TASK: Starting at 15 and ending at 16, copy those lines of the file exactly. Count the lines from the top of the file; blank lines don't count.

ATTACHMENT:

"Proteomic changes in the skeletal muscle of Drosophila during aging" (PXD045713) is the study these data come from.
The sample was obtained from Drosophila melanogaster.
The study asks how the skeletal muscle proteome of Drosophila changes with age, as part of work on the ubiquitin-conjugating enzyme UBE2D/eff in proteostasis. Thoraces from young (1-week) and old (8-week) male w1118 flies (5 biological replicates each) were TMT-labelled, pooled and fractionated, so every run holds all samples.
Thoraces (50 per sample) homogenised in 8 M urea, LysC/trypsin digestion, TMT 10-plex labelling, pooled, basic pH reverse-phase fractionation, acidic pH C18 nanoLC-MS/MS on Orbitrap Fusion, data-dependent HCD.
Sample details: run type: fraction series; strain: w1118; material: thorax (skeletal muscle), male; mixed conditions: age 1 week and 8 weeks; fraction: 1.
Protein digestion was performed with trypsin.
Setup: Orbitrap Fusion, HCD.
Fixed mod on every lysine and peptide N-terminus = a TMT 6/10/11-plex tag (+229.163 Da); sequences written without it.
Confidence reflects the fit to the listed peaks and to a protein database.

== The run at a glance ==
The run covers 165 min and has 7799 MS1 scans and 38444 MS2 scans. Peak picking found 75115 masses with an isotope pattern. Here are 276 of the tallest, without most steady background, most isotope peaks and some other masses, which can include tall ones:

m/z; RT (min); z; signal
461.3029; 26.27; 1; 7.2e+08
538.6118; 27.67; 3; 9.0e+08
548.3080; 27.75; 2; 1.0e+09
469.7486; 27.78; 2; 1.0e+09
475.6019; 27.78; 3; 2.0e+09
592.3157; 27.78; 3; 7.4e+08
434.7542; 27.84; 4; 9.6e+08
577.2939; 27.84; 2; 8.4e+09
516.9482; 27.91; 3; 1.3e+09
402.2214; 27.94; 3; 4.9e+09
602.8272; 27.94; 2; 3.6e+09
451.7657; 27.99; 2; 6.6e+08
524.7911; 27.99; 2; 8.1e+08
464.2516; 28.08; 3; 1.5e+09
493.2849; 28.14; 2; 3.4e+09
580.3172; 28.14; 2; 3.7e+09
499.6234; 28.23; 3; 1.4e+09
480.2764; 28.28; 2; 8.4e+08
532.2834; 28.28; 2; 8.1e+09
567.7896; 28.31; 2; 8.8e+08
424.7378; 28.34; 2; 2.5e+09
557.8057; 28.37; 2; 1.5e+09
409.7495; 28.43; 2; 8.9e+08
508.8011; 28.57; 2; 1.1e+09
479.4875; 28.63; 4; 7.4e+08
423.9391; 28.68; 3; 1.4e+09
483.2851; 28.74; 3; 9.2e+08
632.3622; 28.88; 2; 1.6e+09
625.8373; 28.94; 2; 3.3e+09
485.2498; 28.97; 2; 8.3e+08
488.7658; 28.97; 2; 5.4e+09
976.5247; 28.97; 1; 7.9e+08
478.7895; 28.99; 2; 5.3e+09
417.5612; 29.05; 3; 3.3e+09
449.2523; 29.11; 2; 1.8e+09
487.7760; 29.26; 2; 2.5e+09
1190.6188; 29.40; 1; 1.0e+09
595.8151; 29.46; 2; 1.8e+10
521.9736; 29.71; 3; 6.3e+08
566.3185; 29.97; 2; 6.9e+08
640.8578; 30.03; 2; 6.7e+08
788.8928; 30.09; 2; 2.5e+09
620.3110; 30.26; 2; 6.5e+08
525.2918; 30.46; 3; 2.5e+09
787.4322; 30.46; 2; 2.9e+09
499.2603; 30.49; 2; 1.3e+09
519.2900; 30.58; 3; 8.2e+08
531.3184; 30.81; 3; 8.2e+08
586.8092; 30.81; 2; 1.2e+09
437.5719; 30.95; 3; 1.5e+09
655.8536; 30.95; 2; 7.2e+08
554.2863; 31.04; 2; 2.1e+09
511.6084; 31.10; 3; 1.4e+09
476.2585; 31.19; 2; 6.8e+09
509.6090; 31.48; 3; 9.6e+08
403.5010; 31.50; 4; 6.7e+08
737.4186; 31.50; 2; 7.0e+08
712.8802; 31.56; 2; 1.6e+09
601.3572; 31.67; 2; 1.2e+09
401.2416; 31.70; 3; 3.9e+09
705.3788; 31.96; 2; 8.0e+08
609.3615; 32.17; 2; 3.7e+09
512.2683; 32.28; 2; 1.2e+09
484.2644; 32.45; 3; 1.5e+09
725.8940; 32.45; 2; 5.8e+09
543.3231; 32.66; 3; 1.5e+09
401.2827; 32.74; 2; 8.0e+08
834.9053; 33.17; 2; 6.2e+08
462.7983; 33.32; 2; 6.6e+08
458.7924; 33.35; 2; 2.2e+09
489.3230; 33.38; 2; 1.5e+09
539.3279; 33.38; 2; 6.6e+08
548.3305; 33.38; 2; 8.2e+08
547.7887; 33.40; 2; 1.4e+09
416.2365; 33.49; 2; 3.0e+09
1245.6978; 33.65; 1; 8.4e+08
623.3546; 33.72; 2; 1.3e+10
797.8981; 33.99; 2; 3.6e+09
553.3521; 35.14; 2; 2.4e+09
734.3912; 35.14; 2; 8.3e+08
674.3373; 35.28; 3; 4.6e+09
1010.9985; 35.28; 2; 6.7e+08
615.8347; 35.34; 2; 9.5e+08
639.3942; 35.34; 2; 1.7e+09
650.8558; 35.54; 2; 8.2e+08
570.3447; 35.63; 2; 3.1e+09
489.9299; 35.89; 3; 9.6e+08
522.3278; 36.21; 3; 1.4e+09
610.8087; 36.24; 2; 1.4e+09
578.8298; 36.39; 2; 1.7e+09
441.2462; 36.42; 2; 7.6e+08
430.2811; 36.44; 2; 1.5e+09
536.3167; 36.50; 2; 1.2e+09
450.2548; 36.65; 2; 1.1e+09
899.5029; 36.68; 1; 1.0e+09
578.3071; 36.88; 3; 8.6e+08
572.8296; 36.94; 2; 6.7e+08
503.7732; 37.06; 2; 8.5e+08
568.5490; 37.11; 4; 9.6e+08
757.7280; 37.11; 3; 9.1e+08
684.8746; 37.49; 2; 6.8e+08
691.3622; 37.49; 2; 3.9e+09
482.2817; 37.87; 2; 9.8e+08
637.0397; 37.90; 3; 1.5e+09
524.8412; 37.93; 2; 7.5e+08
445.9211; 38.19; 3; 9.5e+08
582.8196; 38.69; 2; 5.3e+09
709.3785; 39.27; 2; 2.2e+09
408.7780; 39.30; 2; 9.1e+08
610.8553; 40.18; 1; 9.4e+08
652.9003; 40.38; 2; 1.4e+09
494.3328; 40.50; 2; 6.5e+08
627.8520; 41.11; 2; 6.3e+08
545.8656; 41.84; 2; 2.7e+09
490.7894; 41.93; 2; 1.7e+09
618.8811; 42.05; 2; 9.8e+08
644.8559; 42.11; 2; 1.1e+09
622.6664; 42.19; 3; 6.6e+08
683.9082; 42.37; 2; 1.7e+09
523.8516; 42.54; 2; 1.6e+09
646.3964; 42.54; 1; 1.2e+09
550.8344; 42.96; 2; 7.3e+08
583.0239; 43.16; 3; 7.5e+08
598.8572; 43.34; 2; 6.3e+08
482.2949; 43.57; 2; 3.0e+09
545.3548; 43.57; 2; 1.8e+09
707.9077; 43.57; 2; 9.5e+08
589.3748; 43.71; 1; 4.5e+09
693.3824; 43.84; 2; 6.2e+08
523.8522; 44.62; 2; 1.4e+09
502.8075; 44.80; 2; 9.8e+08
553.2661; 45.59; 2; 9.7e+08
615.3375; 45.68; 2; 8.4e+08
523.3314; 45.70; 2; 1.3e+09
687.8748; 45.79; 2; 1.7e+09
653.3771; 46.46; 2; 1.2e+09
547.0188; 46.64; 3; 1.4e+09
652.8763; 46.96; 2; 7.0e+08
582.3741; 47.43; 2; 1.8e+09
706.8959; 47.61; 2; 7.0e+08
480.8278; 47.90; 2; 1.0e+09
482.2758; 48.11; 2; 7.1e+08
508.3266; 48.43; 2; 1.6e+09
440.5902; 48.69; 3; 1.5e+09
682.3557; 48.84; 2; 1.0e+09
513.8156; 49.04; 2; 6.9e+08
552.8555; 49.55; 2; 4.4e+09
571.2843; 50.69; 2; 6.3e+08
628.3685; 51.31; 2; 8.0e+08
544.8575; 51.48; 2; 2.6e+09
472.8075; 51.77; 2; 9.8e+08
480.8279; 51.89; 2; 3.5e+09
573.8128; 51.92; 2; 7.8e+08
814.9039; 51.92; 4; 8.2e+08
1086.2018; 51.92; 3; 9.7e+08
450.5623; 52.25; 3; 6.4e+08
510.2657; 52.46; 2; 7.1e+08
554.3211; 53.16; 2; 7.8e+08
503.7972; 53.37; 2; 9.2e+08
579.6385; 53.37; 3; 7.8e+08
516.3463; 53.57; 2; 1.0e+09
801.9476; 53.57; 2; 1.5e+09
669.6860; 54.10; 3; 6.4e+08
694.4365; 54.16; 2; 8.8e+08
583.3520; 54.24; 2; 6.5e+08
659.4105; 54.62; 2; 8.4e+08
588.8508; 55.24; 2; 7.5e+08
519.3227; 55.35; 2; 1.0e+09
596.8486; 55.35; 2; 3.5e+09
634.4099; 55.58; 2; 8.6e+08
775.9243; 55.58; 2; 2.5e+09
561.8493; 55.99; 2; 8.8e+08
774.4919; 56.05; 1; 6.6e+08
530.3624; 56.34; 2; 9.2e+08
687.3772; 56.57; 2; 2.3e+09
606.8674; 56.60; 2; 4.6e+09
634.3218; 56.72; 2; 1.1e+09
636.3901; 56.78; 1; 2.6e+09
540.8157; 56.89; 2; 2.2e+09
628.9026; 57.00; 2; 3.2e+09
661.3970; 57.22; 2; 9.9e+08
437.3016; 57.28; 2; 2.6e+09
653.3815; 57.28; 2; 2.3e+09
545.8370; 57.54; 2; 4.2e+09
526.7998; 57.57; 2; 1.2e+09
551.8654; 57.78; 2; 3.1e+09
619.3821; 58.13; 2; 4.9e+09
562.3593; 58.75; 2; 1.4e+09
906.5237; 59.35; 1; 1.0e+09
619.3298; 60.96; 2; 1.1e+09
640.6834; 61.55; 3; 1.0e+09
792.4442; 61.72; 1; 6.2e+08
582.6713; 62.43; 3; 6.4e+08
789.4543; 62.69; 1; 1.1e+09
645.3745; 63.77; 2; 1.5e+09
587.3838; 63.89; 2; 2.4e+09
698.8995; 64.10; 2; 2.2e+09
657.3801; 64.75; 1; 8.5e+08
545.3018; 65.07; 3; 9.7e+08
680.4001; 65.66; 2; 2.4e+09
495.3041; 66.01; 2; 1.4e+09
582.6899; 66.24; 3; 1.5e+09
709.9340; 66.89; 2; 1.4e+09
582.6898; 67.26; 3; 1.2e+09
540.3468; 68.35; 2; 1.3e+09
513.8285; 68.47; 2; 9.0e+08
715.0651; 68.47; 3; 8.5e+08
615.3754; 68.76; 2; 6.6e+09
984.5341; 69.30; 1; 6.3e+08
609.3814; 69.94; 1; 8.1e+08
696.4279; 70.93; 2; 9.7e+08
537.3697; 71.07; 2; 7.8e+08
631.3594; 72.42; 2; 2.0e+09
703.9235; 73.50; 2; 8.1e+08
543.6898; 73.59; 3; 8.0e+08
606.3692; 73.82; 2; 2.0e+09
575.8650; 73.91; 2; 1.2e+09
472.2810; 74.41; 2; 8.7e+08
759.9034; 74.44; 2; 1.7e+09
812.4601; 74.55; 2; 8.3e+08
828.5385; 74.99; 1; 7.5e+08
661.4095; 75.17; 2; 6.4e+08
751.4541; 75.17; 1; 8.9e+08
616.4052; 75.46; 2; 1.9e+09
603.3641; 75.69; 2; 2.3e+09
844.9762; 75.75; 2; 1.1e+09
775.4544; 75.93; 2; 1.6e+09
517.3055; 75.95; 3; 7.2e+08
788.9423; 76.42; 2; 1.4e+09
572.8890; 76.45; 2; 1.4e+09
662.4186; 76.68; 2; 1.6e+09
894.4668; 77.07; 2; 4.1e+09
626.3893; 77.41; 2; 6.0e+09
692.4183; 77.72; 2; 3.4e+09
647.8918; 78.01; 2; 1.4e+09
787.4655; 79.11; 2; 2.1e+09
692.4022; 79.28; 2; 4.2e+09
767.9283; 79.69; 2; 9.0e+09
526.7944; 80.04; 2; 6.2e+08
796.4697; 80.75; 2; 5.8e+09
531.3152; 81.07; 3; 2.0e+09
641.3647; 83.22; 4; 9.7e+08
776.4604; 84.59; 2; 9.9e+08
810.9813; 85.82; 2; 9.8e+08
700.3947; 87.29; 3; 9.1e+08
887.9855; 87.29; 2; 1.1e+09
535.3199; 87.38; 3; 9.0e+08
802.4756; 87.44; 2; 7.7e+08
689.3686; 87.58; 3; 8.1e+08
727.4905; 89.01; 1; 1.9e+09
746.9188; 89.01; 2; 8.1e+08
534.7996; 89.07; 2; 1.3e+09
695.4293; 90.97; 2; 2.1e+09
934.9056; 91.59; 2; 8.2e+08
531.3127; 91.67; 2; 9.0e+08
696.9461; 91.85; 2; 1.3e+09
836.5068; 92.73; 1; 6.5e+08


548.3080; 27.75; 2; 1.0e+09
469.7486; 27.78; 2; 1.0e+09